To make its light more readily distinguishable from the steady plantation lights in the vicinity, the lighthouse was remodeled in 1912 to accommodate a fourth-order, double-flash lens illuminated by an incandescent oil vapor lamp. The new lens revolved once every five seconds to produce two 0.1-second flashes separated by 1.1 seconds and followed by a 3.7-second eclipse.

An assistant keeper was assigned to Barbers Point to help with the extra work required by the new illuminating apparatus, and a two-room structure was built to provide temporary housing. A proper second dwelling, built atop concrete piers and equipped with indoor plumbing, was added to the station in 1915 at a cost of $3,199.

By 1930, the tower was showing signs of deterioration and plans were made to replace the structure. An appropriation of $20,000 was secured in 1933 for erecting a seventy-two-foot, reinforced-concrete, cylindrical tower next to the original one. At the same time, generators were installed at the station to supply electricity to both the lighthouse and the keeper’s dwellings. The lens was transferred from the old tower to the new one, where it was first lit on December 29, 1933 500-watt bulb. With a crowd of interested spectators looking on, cuts were made in the coral stone on one side of the old tower, causing it to topple over.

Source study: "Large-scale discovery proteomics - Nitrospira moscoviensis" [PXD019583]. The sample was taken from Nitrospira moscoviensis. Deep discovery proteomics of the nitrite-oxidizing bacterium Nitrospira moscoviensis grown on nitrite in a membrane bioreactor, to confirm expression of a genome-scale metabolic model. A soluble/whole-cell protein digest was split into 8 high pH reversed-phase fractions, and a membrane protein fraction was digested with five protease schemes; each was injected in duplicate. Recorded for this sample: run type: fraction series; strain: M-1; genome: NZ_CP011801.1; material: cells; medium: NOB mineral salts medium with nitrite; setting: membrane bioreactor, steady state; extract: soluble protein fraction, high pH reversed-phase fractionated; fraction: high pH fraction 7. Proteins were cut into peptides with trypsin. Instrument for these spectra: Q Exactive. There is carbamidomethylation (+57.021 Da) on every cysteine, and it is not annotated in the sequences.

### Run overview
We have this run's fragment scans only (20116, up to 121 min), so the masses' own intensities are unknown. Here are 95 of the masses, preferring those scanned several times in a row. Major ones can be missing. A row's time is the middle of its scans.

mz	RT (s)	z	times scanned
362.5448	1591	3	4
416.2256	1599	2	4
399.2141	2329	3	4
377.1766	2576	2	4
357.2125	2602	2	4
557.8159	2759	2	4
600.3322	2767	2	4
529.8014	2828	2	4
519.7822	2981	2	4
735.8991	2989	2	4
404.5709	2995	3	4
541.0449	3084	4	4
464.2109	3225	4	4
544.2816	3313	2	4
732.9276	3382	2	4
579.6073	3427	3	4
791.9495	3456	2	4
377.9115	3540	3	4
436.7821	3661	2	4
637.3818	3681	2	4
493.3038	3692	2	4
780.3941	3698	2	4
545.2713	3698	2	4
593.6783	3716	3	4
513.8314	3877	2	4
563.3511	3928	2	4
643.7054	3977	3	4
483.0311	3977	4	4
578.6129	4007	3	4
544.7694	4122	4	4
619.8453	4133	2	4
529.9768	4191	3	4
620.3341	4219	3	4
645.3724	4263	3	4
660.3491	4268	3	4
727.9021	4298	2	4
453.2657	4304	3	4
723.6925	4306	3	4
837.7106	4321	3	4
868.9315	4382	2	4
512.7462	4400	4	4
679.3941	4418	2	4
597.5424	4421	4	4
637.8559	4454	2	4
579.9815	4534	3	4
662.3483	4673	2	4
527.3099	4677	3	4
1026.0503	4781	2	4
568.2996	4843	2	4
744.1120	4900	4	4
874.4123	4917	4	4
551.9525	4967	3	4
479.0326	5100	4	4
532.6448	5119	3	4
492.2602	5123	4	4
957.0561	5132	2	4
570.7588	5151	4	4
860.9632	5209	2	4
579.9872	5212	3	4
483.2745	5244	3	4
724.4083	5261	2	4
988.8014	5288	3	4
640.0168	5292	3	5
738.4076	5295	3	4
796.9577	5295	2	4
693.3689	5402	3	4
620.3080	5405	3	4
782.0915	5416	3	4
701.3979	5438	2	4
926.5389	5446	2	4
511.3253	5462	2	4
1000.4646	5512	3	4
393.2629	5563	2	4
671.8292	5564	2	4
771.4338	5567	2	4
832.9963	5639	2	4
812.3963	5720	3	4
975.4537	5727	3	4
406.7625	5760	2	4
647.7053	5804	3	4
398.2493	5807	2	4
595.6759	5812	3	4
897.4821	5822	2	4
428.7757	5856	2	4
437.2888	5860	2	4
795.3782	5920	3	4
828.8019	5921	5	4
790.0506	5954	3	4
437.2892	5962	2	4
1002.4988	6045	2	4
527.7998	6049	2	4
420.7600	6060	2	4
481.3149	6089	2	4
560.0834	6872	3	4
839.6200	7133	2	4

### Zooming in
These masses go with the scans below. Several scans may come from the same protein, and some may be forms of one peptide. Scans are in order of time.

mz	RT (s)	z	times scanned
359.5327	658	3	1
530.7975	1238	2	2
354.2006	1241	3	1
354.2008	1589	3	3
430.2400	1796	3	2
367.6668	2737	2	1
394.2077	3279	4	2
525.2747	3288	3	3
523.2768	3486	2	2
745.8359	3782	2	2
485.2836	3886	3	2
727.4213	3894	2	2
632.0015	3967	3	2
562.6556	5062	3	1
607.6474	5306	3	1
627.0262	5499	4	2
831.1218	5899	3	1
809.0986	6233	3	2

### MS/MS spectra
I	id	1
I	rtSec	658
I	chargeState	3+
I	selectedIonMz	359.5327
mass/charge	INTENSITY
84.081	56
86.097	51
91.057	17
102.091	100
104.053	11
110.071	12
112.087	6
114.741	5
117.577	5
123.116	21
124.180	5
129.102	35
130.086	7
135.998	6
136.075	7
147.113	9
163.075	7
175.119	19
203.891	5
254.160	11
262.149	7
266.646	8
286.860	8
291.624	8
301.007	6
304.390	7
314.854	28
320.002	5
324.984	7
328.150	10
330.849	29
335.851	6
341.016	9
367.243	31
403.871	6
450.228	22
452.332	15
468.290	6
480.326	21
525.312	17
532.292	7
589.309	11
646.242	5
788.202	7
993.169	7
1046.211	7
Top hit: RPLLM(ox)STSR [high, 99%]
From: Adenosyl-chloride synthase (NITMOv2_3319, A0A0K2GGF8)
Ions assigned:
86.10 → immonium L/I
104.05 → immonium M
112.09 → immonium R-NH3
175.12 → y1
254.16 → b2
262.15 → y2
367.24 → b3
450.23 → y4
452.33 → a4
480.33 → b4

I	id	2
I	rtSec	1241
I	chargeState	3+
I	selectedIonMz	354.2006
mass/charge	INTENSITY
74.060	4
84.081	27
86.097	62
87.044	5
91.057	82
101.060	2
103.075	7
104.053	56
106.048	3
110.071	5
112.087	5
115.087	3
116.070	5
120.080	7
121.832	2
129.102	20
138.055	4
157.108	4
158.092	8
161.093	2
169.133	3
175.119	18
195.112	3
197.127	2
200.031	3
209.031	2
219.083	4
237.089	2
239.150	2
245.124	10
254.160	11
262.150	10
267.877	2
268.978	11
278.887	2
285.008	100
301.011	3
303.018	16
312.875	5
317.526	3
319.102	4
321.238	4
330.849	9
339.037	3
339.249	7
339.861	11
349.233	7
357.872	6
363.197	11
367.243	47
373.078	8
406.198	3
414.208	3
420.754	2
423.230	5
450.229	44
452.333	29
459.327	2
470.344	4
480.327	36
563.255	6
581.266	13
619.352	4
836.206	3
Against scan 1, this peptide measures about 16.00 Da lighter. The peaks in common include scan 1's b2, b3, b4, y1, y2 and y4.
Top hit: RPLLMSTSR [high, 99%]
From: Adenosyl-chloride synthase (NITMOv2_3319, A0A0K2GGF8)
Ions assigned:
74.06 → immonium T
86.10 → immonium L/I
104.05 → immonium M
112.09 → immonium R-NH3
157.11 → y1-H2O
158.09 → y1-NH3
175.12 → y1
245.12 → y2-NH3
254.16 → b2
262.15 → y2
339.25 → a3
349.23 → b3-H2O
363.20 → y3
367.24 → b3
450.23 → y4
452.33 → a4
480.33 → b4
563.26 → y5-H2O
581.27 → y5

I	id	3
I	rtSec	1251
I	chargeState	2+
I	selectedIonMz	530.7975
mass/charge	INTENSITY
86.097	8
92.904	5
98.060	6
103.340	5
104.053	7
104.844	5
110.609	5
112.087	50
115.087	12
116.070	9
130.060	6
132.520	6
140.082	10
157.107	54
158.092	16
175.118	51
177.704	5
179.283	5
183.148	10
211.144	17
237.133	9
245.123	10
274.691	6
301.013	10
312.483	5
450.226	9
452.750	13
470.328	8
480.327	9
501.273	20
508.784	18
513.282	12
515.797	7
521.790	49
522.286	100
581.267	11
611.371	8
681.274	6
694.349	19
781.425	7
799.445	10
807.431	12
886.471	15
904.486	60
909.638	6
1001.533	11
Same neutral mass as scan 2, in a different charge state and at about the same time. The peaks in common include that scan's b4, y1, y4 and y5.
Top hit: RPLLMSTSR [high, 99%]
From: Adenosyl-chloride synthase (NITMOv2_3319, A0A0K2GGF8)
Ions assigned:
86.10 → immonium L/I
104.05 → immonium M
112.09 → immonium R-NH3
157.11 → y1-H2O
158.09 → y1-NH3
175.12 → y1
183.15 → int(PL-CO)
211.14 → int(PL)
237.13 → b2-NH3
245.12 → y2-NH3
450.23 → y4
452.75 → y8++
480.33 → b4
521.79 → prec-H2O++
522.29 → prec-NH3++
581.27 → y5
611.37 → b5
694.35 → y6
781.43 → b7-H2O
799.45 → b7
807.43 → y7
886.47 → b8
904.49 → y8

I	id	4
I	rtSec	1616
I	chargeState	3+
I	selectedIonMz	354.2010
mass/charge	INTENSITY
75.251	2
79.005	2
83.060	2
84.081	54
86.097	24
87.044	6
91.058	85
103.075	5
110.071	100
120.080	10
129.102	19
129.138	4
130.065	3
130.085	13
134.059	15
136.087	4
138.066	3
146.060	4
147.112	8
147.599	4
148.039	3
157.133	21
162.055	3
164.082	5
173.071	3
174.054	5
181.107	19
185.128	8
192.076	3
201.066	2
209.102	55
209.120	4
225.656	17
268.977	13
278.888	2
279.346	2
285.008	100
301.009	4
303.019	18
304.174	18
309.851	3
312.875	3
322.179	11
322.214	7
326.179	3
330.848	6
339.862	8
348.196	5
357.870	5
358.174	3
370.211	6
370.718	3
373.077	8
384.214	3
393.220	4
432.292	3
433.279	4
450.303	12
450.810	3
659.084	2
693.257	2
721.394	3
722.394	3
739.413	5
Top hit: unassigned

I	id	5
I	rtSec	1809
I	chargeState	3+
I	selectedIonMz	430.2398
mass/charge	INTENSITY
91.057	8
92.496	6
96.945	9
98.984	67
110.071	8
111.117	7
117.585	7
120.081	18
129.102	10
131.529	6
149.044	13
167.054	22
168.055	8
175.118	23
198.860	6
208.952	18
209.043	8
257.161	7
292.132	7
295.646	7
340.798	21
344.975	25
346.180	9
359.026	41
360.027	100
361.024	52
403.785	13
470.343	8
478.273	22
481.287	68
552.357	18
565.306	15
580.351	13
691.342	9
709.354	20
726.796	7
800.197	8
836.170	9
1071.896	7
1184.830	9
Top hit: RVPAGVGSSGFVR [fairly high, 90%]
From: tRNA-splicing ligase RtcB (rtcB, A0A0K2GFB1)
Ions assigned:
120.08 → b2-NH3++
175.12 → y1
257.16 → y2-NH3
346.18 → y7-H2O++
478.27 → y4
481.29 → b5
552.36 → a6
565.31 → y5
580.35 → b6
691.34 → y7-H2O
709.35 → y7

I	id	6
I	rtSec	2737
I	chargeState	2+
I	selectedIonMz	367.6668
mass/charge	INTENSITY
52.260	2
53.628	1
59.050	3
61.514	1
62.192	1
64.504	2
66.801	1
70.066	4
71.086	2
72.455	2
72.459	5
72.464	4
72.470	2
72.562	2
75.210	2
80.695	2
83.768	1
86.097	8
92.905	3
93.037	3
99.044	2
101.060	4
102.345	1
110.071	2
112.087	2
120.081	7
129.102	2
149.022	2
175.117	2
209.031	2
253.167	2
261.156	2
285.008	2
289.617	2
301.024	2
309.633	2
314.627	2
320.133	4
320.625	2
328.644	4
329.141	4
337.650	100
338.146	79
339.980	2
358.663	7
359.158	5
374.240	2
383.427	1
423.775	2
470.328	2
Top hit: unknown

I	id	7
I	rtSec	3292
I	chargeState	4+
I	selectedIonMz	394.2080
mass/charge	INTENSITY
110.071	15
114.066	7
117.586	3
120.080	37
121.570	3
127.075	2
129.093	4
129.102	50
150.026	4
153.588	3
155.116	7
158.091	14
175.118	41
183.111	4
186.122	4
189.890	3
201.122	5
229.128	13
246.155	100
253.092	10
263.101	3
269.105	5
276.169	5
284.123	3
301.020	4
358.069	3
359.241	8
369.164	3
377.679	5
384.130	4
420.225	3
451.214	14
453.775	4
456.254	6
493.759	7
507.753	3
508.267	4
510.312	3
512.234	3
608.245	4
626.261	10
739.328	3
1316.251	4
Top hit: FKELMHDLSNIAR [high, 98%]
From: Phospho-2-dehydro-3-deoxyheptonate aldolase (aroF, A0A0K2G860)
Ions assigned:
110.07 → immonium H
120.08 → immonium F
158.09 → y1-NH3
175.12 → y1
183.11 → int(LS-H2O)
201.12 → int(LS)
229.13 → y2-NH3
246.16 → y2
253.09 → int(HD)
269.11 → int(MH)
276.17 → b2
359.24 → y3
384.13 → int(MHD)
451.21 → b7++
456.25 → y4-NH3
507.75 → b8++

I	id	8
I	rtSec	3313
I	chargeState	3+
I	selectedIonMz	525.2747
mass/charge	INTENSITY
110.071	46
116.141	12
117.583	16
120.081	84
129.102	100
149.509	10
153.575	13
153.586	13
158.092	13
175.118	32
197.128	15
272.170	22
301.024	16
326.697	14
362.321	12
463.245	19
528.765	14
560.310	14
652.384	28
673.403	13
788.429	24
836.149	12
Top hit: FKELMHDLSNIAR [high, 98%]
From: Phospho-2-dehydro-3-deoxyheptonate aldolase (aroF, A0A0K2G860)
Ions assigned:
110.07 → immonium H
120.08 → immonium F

Keeper John M. Sweeney observed the Japanese attack on Pearl Harbour on December 7, 1941 and a few days later wrote the following letter describing events at the station.

At 8:00 a.m. many planes were seen overhead, both Japanese and ours. Dog fighting continued for twenty minutes, bullets hitting the ground in bursts. Then all planes headed south, our planes chasing them. Seemed to have come from the windward side, and left the Island on Barbers Point side.